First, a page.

SITA has regional offices. The regional offices were split into three clusters. Policies for regional operations were under review, as part of the review of the turnaround strategy.

 

SITA’s prices were bench-marked; but the challenge was that services they provided were unique. SITA is a captive supplier, since it is mandated by legislation to provide services to all of government. The more departments are on SITA’s infrastructure, the cheaper the unit costs for SITA services will be for the individual departments. The main challenge with pricing was the procurement of infrastructure. SITA indicated that they would be addressing procurement as part of the turnaround strategy.

 

The Minister was accountable for the outstanding vacancy of the Chief Executive Officer. The draft SITA turnaround strategy was with shareholders, and would be presented to the Committee in September 2010. The turnaround strategy was to be incorporated into the SITA amendment bill that would be tabled in Parliament in 2011. Other vacancies in SITA would be addressed when the board has been fully constituted. When the turnaround strategy has been approved, then decisions could be taken on which vacancies should be filled, as it would be based in the priorities of SITA. The turnaround strategy was to be discussed with the Committee at a later stage.

 

SITA’s audit report indicated that SITA had an unqualified audit report and a matter of emphasis. The matter of emphasis was related to the unsigned service level agreements with government departments.  The SITA Board had set up two bodies that deal with Service Level Agreements with government departments. The bodies are the Stakeholder and Government Relations Unit, and the Procurement Committee. SITA was in the process of addressing the matter through the two bodies established.

 

An audit report in Parliament on the Department of Home Affairs’ “who-am-I-online” programme showed that there was an irregular tender process undertaken. The matter was sub judice and could not be discussed further. The Smart-Card system was new and, due to SITA’s vigilance, the tender was stopped. The investigation was completed. The negative cloud over SITA had decreased since its board was fully constituted. The quality of services needed to improve. Enforcement of the culture of accountability was also to be promoted. 

 

The issue of the negative publicity was an area where SITA felt that the Committee could assist it. SITA requested to present to a joint meeting with the Committee on Public Service and Administration, the Portfolio Committee on Home Affairs, the Portfolio Committee on Police and other relevant committees. The purpose would be for SITA to address some of the matters previously raised and introduce its turnaround strategy.  It was highlighted that it was good to correct the challenges of the past, but that advocacy was also necessary. SITA had spare capacity on its infrastructure which could be utilised by Government departments that would save the departments’ public funds. The public funds could thus be spent on service delivery.

 

Although SITA provided the infrastructure and the software, it was not always responsible for the challenges experienced. An example was made of the South African Police Service, where human input was the underlying error, yet SITA was blamed for the challenges experienced.

 

The biggest challenge for SITA was that all decisions taken with regard to ICT procurement was done by Accounting Officers of government departments, and not by the Chief Information Officers. It was believed that some of the decision-making required should be left to the Chief Information Officers.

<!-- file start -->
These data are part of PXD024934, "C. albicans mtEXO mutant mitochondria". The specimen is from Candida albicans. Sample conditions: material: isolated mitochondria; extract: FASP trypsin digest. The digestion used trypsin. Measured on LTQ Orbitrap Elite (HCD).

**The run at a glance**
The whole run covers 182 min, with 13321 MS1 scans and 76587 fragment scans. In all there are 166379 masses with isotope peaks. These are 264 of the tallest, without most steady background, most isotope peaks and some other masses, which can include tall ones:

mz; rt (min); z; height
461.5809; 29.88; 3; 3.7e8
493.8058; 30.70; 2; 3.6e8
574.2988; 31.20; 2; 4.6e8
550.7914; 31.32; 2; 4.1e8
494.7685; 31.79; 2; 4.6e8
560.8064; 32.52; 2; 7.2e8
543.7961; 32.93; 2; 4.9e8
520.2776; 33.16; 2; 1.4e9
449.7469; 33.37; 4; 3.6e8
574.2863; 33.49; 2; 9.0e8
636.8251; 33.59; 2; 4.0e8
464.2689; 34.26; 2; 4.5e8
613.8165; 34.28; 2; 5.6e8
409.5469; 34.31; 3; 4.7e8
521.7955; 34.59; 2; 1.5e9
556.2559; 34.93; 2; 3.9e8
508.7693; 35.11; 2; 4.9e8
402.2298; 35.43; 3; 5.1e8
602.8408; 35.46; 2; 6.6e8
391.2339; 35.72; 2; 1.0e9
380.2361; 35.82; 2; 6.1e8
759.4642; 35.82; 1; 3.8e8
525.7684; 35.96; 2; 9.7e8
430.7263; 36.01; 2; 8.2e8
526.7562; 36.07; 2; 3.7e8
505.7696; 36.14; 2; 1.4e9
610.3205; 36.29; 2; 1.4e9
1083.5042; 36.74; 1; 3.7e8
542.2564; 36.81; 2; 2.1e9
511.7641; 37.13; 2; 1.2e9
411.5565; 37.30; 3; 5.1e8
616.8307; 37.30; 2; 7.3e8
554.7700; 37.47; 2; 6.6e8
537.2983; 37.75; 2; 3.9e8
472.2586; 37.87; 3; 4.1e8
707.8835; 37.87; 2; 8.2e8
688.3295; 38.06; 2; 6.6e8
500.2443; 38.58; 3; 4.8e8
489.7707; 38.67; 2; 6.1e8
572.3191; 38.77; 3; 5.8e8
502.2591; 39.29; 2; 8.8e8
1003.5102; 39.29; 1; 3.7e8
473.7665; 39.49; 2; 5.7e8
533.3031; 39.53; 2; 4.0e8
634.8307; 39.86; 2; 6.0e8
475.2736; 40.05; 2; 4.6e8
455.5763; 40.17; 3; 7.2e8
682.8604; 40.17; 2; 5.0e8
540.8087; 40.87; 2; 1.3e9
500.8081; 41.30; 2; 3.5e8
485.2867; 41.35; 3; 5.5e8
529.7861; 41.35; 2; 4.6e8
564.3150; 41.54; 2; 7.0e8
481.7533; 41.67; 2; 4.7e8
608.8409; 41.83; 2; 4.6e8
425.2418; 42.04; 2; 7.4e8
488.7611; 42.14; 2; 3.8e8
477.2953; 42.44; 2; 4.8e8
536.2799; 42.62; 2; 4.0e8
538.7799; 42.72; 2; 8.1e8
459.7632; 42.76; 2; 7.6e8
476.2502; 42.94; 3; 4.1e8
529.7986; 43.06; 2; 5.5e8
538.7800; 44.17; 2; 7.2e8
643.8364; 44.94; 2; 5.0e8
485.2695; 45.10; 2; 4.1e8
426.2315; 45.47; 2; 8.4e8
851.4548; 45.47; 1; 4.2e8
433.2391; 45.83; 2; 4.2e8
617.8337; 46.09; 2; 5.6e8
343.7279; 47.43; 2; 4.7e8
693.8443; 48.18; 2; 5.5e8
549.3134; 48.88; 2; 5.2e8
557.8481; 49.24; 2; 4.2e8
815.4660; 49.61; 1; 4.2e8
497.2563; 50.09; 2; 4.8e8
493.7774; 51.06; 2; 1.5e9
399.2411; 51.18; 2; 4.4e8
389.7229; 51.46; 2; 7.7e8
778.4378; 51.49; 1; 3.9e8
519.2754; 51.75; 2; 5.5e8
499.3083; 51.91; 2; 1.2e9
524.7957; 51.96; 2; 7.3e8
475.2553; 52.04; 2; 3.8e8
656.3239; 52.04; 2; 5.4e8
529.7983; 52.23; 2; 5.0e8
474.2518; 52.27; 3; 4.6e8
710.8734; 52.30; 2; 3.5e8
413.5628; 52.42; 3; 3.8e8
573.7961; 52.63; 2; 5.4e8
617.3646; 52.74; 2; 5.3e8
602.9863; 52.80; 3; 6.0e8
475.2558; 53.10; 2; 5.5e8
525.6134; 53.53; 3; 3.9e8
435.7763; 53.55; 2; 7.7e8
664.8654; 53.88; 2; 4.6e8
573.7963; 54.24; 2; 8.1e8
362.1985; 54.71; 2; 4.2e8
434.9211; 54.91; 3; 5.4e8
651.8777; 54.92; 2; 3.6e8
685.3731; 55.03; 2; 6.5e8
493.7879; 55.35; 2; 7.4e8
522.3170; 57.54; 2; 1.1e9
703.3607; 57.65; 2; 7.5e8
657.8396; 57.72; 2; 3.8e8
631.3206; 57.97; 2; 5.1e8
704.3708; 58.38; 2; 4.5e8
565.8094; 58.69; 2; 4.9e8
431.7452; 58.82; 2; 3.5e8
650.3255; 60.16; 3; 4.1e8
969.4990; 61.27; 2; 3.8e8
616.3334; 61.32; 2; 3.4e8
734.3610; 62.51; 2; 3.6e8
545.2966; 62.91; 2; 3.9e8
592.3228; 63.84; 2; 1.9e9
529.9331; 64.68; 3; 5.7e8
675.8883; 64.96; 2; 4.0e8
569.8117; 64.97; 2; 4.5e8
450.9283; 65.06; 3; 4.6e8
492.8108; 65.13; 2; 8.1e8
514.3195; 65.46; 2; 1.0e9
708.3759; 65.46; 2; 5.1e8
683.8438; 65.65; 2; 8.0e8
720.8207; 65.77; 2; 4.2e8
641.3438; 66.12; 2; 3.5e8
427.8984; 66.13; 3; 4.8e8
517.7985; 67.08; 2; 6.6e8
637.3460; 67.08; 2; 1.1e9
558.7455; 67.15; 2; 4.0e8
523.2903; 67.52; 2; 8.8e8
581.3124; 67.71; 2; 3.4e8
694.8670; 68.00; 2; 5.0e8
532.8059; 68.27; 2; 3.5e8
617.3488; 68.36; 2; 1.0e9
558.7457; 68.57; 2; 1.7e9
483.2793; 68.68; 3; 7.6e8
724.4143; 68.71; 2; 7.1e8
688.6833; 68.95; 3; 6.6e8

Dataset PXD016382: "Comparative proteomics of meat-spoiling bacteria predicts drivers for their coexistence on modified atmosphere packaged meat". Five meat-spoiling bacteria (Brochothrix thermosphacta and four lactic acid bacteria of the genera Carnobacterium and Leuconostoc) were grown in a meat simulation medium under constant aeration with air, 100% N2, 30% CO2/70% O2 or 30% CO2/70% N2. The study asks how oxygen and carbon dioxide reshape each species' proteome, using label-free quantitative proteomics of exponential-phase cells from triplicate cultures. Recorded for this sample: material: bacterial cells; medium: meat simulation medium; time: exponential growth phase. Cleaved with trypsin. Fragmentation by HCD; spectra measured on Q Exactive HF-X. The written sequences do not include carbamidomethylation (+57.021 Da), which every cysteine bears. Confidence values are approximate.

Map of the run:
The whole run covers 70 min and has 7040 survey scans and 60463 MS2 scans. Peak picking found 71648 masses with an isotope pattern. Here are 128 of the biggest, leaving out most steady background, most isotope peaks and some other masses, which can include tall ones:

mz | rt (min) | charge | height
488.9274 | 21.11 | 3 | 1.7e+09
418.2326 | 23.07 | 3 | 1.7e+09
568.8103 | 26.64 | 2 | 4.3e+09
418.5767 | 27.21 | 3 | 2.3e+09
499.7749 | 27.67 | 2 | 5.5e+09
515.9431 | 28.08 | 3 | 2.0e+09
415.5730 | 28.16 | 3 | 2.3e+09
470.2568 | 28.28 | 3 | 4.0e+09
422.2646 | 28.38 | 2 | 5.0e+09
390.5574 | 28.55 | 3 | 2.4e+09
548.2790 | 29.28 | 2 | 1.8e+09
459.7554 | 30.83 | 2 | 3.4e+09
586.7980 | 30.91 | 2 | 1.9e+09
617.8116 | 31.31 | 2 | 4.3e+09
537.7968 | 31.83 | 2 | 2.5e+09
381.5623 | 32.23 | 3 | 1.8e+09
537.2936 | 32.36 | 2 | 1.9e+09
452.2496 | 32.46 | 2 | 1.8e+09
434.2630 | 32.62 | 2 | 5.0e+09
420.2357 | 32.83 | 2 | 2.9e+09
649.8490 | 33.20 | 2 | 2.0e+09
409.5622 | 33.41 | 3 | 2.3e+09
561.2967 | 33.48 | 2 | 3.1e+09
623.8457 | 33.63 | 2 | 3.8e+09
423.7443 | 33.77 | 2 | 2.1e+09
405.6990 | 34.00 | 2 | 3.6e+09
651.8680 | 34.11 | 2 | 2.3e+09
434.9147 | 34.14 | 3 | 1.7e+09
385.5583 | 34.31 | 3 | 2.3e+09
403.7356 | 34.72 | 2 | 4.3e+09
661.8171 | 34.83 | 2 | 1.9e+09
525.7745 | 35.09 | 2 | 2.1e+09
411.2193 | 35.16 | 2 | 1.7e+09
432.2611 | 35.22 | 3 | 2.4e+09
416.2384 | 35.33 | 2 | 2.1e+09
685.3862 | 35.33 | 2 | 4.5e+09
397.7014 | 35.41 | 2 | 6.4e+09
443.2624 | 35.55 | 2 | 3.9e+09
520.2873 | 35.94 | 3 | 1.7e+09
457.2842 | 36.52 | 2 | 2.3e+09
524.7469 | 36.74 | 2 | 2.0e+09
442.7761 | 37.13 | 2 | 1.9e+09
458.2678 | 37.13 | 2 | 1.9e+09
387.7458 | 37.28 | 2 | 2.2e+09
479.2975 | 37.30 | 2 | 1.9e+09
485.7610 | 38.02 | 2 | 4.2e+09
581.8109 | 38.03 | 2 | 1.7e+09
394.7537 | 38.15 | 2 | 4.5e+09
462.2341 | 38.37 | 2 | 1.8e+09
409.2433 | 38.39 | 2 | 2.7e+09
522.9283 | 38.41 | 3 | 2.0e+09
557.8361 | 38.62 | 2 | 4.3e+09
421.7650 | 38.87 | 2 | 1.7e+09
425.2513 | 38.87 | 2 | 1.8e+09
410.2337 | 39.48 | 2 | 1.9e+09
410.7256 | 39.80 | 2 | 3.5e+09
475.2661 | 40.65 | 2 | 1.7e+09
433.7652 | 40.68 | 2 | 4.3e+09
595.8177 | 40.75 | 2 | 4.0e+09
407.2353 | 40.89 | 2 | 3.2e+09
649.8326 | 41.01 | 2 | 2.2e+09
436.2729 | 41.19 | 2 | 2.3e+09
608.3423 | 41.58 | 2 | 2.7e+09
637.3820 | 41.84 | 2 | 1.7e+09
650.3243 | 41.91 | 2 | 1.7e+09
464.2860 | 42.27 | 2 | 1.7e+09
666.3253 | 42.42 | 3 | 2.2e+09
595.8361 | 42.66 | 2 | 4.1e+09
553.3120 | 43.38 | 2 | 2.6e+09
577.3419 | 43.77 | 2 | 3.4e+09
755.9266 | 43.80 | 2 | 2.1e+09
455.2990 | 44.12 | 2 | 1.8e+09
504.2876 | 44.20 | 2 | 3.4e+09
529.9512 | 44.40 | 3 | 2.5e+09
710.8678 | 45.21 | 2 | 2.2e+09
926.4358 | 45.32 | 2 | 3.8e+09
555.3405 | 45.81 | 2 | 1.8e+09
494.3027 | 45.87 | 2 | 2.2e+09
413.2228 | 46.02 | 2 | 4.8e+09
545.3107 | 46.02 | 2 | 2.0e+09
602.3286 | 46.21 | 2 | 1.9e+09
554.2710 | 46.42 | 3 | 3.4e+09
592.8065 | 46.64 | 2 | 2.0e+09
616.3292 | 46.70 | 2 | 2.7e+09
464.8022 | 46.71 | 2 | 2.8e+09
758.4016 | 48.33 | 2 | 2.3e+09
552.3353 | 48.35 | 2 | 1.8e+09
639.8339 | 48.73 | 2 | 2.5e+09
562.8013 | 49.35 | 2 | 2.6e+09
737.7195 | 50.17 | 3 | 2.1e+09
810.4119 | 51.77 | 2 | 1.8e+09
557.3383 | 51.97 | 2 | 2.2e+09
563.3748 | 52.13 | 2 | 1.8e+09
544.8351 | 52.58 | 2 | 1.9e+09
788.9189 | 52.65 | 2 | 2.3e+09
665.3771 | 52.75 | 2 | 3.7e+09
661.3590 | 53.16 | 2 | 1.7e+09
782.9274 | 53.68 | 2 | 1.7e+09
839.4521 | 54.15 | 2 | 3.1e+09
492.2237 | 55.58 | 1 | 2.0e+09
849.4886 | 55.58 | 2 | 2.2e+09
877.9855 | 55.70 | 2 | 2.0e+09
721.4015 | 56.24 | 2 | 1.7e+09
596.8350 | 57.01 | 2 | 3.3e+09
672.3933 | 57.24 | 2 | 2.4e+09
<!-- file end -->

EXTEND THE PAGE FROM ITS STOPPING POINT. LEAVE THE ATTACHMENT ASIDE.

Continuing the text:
The Auditor-General’s reports look specifically at compliance with the Public Finance Management Act. It was recommended that the SITA Act be included for review of compliance by the Auditor-General.

 

The turnaround strategy was mentioned several times during the year and during the oversight visit; it had also been requested from SITA and the Minister of Public Service and Administration. It was mentioned that it was a draft document that was not ready for public scrutiny, yet the draft state of the document did not stop SITA from giving the impression that it was a strategy that was being implemented, due to the continuous referral to it by SITA Board members and staff, when presenting to the Committee.

 

SITA was well-resourced, and was spending monies, as the assets on the ground reflect.  The challenge it experienced may be one of capacity. The challenge with compliance to the signature of service level agreements should be related to SITA’s marketing strategy. The committee should get a copy of SITAs marketing strategy.

 

The delegation was disappointed since it was felt that SITA was not being honest about the challenges it experienced. The delegation indicated that their ability to conduct oversight over SITA was limited, since it was felt that SITA was not being open and honest with the delegation. The delegation expressed disappointment as it wasn’t sure it could trust the new board.

 

 

 

4.2        PALAMA

 

4.2.1     Overview of PALAMA

 

The South African Management Development Institute (SAMDI) was established by Section 197(1) of the Constitution, 1996. It was a Schedule 1 Department in terms of the Public Service Act of 1994, as amended by the Public Service Act 5 of 1997.

 

PALAMA was reconstituted from SAMDI as an Academy for the Public Service. In 2007, the Minister of Public Service and Administration approved the strategy and implementation of the move from SAMDI to PALAMA. The Academy’s main mandate is to ensure the necessary provision of high quality practical management training for junior and middle managers in all three spheres of government across the whole of the Public Service.